Impulsive Trading: Why You Shouldn't Do It
Impulsive Trading: Why You Shouldn't Do It
If you are reading this guide, you probably struggle with your impulses when you are trading. Maybe you take trades you shouldn't, or exit trades at the wrong times. Either way, when you feel that itch to act, it is hard for you to say "no" to it and just wait it out.
This guide is going to explain some of the reasons why Forex traders engage in impulsive trading, what can go wrong, and what you can do about it. First, let's explain why impulsive trading is such a bad habit.
Why impulsive trading will cost you
Impulse is defined as "a sudden strong and unreflective urge or desire to act." The word "unreflective" is very important here. When we trade impulsively, we are flying by the seat of our pants without taking the time to consider whether we are making a smart move.
There are several reasons why impulsive trading doesn't work out:
- Our impulses are unreliable.
- We break our trading rules.
- Impulsive trading can cause overtrading.
Sometimes we feel an impulse that is the result of a "gut feeling" about a trade. But no one can make a living just by going with their gut instincts. You would have to be psychically attuned to the market, and no one can claim to possess that superpower.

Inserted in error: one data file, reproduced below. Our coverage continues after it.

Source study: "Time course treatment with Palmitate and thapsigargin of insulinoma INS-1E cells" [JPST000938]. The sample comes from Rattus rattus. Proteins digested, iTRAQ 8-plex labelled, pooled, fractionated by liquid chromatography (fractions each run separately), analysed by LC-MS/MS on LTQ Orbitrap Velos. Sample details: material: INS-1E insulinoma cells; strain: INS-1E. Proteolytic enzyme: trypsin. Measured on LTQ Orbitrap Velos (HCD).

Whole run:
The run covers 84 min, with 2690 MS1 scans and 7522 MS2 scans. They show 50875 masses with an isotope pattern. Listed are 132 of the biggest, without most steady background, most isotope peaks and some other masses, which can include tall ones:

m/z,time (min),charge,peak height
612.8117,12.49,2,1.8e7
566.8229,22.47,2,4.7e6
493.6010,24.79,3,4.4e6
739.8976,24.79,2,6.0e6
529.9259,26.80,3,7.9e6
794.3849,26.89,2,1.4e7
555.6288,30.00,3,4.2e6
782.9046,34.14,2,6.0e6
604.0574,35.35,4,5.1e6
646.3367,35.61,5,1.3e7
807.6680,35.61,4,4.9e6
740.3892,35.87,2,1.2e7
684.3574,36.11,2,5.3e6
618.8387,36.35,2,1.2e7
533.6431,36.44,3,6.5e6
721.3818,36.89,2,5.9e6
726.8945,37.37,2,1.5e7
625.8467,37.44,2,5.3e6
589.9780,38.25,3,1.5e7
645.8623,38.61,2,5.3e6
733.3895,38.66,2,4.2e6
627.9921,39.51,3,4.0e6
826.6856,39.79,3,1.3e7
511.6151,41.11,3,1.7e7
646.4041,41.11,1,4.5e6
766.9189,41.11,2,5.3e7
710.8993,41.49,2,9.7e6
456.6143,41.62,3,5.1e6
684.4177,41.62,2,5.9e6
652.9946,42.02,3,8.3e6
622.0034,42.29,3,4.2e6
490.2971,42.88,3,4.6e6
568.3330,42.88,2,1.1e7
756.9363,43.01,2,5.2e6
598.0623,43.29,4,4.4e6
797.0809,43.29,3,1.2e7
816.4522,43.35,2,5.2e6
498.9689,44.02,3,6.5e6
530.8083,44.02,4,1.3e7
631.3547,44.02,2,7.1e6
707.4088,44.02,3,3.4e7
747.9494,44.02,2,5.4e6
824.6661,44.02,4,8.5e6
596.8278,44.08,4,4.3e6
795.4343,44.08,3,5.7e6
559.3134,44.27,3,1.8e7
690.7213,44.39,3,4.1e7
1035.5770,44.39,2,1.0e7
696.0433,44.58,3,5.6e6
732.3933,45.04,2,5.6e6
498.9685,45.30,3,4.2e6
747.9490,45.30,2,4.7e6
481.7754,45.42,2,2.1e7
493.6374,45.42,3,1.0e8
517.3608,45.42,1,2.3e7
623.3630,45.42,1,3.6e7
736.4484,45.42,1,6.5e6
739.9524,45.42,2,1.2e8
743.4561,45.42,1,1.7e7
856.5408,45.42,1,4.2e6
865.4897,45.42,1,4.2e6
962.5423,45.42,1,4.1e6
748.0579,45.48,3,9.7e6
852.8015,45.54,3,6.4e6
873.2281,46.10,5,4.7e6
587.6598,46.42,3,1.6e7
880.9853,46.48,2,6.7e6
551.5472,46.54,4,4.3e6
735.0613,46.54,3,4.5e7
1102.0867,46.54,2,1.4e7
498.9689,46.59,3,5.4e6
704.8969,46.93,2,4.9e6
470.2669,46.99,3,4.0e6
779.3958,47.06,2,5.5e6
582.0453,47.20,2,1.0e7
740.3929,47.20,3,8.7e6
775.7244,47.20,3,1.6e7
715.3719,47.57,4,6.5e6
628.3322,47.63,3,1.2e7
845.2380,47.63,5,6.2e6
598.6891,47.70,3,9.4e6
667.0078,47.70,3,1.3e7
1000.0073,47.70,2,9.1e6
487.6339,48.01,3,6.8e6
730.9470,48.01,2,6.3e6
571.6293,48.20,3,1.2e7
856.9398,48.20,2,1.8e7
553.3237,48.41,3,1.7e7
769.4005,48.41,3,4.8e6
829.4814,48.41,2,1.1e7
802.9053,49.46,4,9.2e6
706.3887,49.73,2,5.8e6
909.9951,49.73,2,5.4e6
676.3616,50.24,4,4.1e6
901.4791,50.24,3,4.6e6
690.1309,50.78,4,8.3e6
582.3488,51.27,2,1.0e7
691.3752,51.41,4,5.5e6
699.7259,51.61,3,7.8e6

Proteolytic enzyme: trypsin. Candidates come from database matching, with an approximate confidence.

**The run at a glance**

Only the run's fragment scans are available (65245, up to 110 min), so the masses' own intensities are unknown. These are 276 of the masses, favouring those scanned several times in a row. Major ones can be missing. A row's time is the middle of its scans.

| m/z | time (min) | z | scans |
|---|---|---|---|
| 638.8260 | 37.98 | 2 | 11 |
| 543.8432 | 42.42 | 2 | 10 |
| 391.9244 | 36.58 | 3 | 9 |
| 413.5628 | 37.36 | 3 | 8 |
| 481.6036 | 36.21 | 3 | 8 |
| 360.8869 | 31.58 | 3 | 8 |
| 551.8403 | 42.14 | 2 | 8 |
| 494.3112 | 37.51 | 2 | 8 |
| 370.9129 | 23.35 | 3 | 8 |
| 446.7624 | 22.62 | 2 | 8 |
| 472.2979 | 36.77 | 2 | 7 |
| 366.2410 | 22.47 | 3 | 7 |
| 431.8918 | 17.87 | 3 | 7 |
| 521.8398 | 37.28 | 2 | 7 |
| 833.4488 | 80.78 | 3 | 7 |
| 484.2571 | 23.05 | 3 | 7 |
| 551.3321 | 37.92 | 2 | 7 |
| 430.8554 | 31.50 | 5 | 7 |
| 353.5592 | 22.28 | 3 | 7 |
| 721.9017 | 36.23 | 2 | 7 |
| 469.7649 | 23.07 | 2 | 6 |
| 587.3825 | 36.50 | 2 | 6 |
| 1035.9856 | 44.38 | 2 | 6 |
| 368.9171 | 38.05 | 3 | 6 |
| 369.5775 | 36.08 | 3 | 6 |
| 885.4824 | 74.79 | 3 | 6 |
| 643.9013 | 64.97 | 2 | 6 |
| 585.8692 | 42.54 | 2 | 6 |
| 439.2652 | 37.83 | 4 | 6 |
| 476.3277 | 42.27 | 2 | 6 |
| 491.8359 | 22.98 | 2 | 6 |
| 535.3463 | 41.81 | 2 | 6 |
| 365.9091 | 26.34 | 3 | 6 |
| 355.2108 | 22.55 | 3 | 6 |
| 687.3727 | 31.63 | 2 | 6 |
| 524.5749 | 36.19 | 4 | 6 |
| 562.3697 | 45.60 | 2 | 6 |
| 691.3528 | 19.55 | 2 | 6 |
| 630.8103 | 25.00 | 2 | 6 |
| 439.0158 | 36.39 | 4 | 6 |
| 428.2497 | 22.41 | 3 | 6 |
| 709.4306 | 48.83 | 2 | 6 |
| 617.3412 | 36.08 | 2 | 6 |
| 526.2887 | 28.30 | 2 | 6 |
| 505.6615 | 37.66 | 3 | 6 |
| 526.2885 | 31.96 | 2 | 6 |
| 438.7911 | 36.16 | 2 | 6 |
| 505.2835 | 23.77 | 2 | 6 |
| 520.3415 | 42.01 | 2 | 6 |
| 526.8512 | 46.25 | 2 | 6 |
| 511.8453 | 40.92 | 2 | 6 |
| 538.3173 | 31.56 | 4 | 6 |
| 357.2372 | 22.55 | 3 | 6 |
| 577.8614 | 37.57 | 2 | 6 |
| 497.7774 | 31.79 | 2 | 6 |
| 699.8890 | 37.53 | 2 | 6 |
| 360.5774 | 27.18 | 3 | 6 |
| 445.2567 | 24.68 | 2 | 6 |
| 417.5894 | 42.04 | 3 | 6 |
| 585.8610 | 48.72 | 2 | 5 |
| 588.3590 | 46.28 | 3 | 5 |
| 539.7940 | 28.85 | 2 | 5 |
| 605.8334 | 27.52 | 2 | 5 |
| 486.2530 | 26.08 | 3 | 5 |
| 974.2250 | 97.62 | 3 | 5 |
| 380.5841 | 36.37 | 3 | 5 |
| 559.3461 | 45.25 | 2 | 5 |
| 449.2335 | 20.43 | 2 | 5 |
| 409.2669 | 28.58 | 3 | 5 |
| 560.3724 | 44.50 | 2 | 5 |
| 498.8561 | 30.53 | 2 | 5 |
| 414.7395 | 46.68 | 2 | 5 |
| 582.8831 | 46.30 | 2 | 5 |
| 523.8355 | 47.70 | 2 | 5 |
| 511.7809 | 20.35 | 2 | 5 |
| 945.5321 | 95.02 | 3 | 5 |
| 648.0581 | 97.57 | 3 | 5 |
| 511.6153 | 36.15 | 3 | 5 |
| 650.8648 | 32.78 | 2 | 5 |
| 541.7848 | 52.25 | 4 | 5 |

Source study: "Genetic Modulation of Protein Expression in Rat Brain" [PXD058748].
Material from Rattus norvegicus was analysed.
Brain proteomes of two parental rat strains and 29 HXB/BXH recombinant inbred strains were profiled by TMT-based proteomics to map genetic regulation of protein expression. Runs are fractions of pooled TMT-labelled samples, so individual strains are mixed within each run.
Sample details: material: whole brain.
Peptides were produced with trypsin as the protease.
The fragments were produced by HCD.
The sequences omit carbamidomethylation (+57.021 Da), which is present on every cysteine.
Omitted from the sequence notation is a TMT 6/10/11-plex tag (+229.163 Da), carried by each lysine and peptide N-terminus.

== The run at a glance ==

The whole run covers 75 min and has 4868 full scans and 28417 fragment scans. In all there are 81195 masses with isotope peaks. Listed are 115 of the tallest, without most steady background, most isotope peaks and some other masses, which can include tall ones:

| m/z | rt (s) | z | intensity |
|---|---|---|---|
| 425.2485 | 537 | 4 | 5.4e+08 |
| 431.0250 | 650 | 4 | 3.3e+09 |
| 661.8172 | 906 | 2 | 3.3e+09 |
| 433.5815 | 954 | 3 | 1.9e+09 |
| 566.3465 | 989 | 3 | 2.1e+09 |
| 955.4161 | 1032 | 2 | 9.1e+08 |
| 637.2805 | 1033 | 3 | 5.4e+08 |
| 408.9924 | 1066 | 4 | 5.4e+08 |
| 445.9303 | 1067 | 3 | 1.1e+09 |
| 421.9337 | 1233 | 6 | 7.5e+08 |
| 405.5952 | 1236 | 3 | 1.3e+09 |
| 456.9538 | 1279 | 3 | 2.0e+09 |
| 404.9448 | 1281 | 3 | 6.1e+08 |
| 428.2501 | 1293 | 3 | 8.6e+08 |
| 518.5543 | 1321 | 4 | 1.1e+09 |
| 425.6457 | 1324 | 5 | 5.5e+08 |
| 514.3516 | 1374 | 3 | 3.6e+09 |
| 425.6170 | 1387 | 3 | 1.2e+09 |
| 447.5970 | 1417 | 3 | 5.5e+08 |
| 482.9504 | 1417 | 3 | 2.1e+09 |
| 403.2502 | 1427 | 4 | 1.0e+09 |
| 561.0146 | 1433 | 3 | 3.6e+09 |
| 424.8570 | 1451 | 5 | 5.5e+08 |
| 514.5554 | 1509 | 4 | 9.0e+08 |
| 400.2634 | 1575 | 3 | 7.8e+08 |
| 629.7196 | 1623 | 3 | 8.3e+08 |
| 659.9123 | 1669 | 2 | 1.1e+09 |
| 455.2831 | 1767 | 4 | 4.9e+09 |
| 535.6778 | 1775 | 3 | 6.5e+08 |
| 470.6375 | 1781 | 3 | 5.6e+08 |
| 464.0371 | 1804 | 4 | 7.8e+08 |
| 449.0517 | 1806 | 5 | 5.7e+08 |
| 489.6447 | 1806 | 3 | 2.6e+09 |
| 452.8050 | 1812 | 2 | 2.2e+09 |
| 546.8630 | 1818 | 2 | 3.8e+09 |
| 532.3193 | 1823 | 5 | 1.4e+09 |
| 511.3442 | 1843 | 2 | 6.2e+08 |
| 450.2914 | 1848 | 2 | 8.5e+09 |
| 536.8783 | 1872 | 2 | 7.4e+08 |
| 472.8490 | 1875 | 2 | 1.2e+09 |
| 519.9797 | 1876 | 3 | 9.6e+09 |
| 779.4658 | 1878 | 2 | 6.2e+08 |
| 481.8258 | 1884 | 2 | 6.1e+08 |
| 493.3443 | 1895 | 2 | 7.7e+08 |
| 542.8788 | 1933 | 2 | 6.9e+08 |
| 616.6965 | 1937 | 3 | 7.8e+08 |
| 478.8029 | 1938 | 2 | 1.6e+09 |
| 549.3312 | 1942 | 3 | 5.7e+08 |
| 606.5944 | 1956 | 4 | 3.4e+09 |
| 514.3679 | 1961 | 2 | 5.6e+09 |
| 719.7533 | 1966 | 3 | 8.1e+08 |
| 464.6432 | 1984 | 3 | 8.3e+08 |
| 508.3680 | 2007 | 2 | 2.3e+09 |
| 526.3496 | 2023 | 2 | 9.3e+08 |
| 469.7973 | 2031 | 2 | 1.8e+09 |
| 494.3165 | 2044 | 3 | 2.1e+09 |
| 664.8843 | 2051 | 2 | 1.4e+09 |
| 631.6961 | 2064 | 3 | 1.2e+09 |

Moreover, impulsive decisions are choices that take us outside of our trading method rules or guidelines. Your rules were established through careful testing, and you have demonstrated that by following them, you can achieve certain results. Breaking those rules may cause your trading results to no longer match those expectations.
Finally, when we trade impulsively, we sometimes take on more trades than we can handle. Often, these trades may not be A+ setups according to our trading methods. Plus, as we spread our efforts too thin, we may make more mistakes.
Sometimes, we take trades because we are frustrated or bored.
Below is a simple example of how this can backfire. Notice the bullish pinbar circled on the left. As you can see, this is a setup that did not trigger an entry. There are a couple of smallish pinbars you could have caught successfully after that, but let's say you missed them, perhaps because you got apprehensive.
Then you see this larger bar form that isn't really a great pinbar — the open and close are too far apart. But you impulsively take it because you are tired of waiting. Your entry triggers, and then the trade immediately goes against you, so you get out at a loss.